Tim Harris, a consultant at Watson Wyatt, adds: “Once upon a time, providers wouldn’t offer flex to employers with fewer than 500 staff. Over the years, the numbers have come down and now you can have flex for 50 employees.”
Improvements to technology also mean some providers can now supply off-the-shelf packages designed for SMEs. “Three years ago, providers were offering flex out of a box for £5,000. When you dig down further, that’s the very basic platform,” says Harris.
However, he adds employers may now be able to negotiate deals directly with suppliers. If employers opt for this method of sourcing a flexible benefits plan, they should ensure the product includes the necessary support, says Hannington. “I’m not convinced by flex in a box. Flex is broader than just a website. If a provider can offer it, do they have the capacity and capability to offer proper support?”he says.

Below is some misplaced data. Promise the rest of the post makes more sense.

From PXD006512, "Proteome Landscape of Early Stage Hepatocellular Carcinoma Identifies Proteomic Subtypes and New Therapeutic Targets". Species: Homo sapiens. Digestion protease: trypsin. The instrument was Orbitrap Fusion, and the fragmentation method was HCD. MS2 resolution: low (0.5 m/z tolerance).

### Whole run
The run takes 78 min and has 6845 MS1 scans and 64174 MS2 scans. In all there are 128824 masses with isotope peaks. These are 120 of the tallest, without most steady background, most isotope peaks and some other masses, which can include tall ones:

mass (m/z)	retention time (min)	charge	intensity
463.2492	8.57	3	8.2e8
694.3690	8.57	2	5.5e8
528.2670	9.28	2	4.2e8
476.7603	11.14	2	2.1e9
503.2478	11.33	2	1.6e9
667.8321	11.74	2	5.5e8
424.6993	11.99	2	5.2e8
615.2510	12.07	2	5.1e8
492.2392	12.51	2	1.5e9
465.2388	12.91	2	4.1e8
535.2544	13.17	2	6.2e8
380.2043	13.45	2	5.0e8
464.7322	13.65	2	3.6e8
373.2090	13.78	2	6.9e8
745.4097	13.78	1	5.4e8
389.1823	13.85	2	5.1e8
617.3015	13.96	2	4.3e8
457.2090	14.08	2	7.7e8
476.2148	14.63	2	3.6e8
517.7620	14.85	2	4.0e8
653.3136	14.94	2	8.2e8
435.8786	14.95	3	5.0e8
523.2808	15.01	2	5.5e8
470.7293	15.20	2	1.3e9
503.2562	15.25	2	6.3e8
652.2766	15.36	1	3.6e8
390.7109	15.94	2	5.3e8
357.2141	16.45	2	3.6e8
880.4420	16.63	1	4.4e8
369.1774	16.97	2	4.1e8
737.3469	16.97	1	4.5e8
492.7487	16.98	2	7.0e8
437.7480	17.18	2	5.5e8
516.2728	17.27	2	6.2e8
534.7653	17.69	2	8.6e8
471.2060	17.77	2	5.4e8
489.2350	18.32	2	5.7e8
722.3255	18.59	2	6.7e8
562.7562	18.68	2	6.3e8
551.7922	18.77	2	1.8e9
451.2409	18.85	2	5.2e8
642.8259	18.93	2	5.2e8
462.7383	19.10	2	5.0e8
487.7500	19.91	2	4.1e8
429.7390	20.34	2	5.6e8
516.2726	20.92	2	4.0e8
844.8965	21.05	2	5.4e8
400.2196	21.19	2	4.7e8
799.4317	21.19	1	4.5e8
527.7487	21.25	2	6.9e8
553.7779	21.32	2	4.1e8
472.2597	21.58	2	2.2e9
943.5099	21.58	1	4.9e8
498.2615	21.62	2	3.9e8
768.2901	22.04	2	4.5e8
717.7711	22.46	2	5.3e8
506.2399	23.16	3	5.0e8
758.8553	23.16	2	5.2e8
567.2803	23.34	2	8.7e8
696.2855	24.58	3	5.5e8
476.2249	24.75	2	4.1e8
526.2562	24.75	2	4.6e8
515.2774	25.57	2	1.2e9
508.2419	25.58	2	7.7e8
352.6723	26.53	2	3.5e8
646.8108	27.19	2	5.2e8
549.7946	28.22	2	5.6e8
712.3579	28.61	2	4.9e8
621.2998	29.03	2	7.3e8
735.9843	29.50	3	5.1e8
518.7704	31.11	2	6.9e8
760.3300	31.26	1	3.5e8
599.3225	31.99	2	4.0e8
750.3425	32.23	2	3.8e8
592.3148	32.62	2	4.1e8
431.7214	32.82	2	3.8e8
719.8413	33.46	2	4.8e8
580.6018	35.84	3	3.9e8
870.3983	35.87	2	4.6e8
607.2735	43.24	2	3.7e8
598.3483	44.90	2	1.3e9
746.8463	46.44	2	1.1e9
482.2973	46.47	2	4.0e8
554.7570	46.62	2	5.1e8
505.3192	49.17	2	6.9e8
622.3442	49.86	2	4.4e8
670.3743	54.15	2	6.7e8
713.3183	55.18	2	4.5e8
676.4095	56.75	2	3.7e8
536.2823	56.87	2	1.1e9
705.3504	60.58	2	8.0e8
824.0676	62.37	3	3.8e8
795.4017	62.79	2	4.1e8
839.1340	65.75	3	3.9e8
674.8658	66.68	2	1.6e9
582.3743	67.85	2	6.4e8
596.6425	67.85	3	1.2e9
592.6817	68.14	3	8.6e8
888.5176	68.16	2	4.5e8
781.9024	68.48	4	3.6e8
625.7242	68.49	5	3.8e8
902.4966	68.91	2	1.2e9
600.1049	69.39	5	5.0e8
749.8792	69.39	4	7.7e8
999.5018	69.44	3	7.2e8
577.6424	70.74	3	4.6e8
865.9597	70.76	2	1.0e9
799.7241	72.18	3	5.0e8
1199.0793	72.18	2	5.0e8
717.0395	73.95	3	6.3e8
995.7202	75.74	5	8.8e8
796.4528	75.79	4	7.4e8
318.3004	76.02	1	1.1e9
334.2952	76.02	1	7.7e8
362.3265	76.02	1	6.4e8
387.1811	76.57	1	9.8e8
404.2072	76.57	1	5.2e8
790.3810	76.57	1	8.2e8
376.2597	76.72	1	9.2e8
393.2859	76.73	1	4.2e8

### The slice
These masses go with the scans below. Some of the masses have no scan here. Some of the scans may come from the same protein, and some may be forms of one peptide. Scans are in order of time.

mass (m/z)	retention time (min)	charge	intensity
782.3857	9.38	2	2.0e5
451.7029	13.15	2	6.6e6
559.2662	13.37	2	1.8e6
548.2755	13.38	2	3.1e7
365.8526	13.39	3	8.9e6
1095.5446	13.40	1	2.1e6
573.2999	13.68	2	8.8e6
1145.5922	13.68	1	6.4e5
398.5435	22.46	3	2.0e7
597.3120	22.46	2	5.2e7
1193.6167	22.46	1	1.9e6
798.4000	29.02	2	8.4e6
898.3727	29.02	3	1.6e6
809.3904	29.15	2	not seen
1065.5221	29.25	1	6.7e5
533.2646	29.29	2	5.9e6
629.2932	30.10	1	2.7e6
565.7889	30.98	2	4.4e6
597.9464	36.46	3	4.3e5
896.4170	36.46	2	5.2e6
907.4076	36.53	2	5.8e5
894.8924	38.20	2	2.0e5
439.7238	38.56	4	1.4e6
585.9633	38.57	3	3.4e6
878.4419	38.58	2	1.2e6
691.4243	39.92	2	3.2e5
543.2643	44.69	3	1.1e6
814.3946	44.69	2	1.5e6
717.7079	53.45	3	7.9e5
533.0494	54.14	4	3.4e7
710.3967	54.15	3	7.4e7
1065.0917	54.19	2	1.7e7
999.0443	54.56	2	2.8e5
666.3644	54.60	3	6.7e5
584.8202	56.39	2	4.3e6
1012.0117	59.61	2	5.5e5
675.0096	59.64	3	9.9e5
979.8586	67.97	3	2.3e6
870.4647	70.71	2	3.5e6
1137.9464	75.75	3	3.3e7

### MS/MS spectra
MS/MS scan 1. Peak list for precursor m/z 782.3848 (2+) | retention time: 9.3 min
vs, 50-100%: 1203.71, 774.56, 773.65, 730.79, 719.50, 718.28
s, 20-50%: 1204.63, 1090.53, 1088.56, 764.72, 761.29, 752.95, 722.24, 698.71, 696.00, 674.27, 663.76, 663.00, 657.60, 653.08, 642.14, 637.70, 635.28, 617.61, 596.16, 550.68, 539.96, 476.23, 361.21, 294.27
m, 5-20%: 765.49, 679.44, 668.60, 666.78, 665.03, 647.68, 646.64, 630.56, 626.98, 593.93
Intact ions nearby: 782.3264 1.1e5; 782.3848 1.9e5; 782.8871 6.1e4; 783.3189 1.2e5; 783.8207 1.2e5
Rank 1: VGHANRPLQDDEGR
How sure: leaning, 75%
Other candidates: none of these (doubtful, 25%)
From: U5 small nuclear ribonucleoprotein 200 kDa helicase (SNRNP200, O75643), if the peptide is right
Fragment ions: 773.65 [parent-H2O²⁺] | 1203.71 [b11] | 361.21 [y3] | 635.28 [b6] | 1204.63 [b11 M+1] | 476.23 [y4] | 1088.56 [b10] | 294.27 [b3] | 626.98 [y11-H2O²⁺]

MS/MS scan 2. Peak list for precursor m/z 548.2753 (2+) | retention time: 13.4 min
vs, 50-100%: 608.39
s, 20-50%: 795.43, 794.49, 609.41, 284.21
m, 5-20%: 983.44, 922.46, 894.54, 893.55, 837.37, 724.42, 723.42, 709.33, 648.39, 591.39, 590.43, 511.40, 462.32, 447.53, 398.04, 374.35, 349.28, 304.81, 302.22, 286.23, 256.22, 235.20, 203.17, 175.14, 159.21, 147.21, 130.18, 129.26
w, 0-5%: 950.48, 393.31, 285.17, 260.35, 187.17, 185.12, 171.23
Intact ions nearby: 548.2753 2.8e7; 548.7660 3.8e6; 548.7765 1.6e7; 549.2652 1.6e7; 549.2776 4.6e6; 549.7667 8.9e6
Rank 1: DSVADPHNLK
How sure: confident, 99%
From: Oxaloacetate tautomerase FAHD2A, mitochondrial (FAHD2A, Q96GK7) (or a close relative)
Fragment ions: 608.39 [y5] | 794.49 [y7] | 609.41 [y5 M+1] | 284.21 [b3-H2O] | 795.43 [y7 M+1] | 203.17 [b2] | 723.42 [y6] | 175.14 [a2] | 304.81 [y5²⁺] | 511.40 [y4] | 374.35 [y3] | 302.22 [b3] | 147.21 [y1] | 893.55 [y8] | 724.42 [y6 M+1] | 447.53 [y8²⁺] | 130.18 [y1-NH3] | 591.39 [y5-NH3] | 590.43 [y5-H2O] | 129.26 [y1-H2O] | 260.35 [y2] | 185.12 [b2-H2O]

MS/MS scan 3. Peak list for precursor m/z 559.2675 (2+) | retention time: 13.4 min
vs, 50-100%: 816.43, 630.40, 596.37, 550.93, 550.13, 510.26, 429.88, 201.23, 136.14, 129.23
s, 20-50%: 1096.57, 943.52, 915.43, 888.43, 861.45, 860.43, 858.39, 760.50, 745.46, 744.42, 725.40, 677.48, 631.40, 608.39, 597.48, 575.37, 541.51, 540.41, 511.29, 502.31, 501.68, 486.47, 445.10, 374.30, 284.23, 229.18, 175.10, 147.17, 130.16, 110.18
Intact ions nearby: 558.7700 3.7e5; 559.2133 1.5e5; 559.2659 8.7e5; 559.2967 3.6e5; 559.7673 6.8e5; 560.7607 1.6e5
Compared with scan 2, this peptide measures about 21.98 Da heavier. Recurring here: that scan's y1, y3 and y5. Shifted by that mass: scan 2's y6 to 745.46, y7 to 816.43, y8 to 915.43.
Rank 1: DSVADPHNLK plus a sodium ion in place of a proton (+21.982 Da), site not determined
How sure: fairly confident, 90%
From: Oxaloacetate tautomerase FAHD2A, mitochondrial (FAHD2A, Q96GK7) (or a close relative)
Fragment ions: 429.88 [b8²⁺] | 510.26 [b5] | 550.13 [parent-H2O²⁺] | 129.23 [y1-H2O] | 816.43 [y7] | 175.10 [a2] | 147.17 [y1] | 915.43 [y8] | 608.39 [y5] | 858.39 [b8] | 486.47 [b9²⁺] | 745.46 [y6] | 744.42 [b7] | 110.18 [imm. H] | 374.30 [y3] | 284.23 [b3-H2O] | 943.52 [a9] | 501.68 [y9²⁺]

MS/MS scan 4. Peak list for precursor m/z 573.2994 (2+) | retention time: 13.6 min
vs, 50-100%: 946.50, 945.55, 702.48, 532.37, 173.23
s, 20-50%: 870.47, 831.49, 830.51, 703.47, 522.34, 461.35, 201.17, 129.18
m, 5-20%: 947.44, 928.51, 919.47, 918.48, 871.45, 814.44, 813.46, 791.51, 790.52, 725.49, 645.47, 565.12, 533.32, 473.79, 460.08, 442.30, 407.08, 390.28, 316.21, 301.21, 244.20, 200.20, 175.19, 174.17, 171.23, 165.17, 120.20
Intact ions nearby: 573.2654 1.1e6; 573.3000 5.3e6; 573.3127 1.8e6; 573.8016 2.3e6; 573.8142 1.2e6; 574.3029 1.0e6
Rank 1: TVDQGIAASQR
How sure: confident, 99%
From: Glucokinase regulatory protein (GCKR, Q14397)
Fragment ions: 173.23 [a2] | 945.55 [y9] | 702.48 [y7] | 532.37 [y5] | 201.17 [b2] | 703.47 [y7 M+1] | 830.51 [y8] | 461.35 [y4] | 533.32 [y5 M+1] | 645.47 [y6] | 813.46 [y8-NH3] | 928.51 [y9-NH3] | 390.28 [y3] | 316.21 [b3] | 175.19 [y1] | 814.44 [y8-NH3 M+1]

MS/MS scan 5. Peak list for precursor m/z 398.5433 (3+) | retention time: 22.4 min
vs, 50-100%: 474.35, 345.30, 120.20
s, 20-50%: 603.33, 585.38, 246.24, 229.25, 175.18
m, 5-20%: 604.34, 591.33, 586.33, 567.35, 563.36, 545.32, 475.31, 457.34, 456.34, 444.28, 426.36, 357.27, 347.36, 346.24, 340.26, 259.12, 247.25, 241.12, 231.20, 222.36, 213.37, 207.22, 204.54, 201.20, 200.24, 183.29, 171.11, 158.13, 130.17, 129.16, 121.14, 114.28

Providing flexible benefits plans to SMEs cannot be as cost effective as it is to larger employers. Yet there are tales of some providers pricing their services at around the same level, regardless of an organisation’s size. This has led other providers in the market to question how such practices can be commercially viable. Hannington says that some providers are trying to buy business at any cost as some of the prices quoted for implementing flex have been “silly money”. However, this kind of approach could backfire and cause cashflow problems for some providers.
The market in flex providers has still to mature and there is plenty of room for consolidation. A number are backed by venture capitalists, and are rumoured to be up for sale. French firm Accor has been attracted into the market recently taking a majority share in Motivano, while Aon has acquired a minority share in flex technology provider Staffcare.
As the market matures, some providers are keen to maintain profit margins and, according to Haslett, are not throwing in services for free anymore. “Nowadays, providers are very strict about what they concede. If there’s anything extra that wasn’t in the original procurement process, they’ll charge extra,” she says.